Friday, April 20, 2012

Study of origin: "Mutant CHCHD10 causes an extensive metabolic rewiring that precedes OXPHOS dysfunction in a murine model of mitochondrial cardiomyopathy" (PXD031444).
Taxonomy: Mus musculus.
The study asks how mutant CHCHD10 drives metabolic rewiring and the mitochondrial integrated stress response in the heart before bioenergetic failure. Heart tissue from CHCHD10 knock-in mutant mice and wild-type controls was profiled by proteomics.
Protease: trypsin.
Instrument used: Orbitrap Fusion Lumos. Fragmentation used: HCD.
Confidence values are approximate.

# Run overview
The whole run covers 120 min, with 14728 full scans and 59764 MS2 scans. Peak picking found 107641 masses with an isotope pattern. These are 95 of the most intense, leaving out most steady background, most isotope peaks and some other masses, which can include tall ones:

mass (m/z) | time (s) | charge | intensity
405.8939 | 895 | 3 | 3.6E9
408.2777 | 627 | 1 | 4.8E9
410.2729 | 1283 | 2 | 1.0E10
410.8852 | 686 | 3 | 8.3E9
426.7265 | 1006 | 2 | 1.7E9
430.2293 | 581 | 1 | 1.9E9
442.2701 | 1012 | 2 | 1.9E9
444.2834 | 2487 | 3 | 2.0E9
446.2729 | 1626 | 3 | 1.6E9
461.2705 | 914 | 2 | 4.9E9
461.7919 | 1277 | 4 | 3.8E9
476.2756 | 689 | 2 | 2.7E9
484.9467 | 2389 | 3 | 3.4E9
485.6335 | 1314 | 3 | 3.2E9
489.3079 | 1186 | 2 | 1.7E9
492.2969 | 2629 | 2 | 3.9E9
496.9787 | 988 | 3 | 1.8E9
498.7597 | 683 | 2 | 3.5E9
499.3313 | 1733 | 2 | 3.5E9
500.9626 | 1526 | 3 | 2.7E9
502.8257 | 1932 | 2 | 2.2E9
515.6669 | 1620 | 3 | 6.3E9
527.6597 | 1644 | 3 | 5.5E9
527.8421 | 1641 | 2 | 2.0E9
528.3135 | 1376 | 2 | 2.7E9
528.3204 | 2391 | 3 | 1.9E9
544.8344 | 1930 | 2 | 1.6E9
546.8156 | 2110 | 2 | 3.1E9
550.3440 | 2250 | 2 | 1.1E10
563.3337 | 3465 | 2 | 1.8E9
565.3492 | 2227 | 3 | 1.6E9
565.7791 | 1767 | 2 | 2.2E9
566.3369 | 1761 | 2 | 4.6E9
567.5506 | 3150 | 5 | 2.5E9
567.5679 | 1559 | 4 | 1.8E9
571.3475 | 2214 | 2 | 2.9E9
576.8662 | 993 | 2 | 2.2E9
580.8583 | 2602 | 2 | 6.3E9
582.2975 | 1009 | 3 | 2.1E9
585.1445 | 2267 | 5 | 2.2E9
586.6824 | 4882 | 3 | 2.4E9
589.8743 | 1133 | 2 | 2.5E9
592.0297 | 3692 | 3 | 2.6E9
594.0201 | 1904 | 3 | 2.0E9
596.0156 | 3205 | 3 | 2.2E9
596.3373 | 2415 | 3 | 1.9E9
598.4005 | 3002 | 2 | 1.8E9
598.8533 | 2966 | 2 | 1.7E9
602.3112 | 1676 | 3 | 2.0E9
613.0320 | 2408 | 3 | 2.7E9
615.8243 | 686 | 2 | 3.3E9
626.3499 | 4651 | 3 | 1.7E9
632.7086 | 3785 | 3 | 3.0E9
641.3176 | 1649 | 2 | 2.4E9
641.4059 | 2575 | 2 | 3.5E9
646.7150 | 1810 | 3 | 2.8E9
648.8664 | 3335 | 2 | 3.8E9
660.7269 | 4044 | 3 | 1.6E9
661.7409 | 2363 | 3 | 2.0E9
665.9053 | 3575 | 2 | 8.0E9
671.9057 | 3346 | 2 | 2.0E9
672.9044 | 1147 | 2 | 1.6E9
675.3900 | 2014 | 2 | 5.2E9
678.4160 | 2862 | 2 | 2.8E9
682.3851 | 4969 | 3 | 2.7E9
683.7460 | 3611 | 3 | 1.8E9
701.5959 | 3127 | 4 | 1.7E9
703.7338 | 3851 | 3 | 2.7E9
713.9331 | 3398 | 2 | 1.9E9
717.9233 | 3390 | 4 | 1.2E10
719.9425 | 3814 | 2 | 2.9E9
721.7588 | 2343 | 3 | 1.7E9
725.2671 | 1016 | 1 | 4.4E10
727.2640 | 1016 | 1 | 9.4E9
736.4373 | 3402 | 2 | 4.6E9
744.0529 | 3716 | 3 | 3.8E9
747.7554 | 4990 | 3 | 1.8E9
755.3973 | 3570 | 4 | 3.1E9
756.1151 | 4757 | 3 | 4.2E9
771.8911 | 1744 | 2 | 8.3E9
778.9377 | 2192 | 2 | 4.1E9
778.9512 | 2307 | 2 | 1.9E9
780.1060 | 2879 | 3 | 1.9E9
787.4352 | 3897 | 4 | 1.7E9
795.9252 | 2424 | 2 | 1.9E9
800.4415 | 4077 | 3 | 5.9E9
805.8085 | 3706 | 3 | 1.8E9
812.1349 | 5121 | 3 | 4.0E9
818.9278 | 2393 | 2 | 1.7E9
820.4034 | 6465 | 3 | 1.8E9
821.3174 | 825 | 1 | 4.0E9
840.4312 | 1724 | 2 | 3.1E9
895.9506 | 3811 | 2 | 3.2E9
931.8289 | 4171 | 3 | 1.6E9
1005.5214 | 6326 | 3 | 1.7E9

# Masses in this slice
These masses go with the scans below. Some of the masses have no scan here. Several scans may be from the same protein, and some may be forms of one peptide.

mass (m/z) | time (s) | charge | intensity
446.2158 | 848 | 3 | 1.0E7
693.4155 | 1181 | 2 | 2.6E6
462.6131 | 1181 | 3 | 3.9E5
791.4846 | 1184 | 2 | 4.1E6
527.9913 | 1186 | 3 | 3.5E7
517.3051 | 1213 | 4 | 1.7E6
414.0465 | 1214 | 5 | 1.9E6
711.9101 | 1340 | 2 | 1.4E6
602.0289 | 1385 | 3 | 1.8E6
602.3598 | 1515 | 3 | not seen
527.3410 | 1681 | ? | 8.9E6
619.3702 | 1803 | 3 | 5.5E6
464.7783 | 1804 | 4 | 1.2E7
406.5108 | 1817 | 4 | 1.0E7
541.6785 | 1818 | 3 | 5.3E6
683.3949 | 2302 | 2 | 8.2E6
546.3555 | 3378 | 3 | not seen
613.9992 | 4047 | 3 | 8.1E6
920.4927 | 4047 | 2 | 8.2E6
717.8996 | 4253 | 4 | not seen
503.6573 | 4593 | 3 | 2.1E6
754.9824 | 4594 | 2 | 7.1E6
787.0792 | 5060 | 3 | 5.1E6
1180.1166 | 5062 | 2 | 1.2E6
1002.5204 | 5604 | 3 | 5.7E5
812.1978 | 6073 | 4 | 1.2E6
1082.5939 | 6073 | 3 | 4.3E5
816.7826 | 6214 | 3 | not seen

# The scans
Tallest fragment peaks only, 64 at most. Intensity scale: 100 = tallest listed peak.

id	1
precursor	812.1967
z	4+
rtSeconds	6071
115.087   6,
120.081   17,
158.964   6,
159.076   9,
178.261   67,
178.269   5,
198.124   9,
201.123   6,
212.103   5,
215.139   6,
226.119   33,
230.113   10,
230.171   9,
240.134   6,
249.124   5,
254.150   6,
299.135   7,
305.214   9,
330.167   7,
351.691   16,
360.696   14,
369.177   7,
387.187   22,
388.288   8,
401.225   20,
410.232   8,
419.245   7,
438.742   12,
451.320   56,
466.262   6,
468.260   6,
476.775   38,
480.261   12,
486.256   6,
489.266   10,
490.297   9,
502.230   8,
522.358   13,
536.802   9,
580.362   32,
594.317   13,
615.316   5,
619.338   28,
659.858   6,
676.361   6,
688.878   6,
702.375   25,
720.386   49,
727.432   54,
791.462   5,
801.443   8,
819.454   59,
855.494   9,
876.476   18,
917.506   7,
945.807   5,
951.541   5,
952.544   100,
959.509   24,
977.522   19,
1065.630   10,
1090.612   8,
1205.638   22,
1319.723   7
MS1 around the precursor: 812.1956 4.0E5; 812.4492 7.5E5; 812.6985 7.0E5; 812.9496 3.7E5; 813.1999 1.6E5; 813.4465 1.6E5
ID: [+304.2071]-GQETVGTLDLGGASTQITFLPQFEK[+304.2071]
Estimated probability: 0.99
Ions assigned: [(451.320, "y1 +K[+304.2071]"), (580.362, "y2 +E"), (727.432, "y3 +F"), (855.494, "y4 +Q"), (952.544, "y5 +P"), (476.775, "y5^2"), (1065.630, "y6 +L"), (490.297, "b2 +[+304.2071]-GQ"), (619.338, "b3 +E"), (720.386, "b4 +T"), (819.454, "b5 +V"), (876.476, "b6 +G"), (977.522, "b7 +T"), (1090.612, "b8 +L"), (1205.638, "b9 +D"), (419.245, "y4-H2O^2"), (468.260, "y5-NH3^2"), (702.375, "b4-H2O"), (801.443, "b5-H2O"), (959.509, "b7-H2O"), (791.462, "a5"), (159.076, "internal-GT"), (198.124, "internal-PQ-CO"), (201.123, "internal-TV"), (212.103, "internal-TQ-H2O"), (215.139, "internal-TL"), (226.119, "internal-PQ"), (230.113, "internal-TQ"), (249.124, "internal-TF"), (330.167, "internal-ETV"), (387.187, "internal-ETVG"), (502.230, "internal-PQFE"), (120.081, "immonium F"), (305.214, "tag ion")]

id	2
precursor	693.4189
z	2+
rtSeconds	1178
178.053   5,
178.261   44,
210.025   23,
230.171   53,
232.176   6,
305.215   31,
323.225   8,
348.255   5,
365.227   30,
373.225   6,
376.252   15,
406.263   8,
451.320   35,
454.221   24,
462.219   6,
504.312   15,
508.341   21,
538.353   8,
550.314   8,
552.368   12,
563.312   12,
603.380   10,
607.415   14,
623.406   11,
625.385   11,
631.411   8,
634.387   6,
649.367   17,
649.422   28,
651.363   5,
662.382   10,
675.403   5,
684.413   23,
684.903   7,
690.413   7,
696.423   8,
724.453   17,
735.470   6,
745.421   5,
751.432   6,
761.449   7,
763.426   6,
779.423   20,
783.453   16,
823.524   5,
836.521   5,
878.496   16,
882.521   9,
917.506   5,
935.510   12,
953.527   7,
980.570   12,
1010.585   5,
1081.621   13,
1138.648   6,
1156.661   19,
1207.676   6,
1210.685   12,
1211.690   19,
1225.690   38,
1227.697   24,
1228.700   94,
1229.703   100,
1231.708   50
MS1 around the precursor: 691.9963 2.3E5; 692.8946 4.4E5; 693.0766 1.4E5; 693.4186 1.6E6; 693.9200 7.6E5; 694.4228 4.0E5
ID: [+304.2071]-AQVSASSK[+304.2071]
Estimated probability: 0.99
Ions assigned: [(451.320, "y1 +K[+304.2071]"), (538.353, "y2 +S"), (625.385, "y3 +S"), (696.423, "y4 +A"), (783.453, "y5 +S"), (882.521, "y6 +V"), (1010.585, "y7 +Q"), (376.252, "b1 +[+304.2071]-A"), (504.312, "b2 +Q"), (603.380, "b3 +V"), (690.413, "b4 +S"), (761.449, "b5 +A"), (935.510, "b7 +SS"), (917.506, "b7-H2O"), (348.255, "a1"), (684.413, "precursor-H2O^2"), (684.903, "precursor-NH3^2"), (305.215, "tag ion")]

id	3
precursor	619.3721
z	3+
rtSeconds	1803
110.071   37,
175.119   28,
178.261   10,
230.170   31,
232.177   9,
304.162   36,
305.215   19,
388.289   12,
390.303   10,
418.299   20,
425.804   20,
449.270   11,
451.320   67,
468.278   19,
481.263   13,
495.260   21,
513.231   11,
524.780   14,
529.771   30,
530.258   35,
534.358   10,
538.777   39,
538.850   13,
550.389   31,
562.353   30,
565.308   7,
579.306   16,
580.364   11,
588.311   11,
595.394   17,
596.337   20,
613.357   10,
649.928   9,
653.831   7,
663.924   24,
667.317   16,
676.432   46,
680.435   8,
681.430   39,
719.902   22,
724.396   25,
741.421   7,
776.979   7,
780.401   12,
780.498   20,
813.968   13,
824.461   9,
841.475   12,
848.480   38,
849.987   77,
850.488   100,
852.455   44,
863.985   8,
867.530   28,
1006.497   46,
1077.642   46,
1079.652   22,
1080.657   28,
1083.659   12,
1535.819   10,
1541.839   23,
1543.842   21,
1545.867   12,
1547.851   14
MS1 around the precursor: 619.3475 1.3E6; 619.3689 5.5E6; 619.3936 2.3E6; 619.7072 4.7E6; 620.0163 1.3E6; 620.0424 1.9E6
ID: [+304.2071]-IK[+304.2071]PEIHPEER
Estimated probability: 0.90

When auburn-haired Yvette Guilbert walked out onto the stages of Paris, France, in the late 1800's, in a trailing yellow dress and long black gloves, she might have been any young songstress about to give a performance. But when she opened her mouth, she revealed that she was, first and foremost, an in-your-face woman. Her songs and patter were unapologetically risque and all the more outrageous because she looked so "sweet" (as ladies of the day were intended to look). Some called her songs "immoral," "raunchy," or "macabre," but Guilbert's presentation of life as it appeared in the streets of Paris (and everywhere else, as well?) included the realities that were usually hidden from view: the pain, the passion and the poverty she grew up with and her listeners understood. In-your-face women can help others look inside themselves and understand that they are not alone.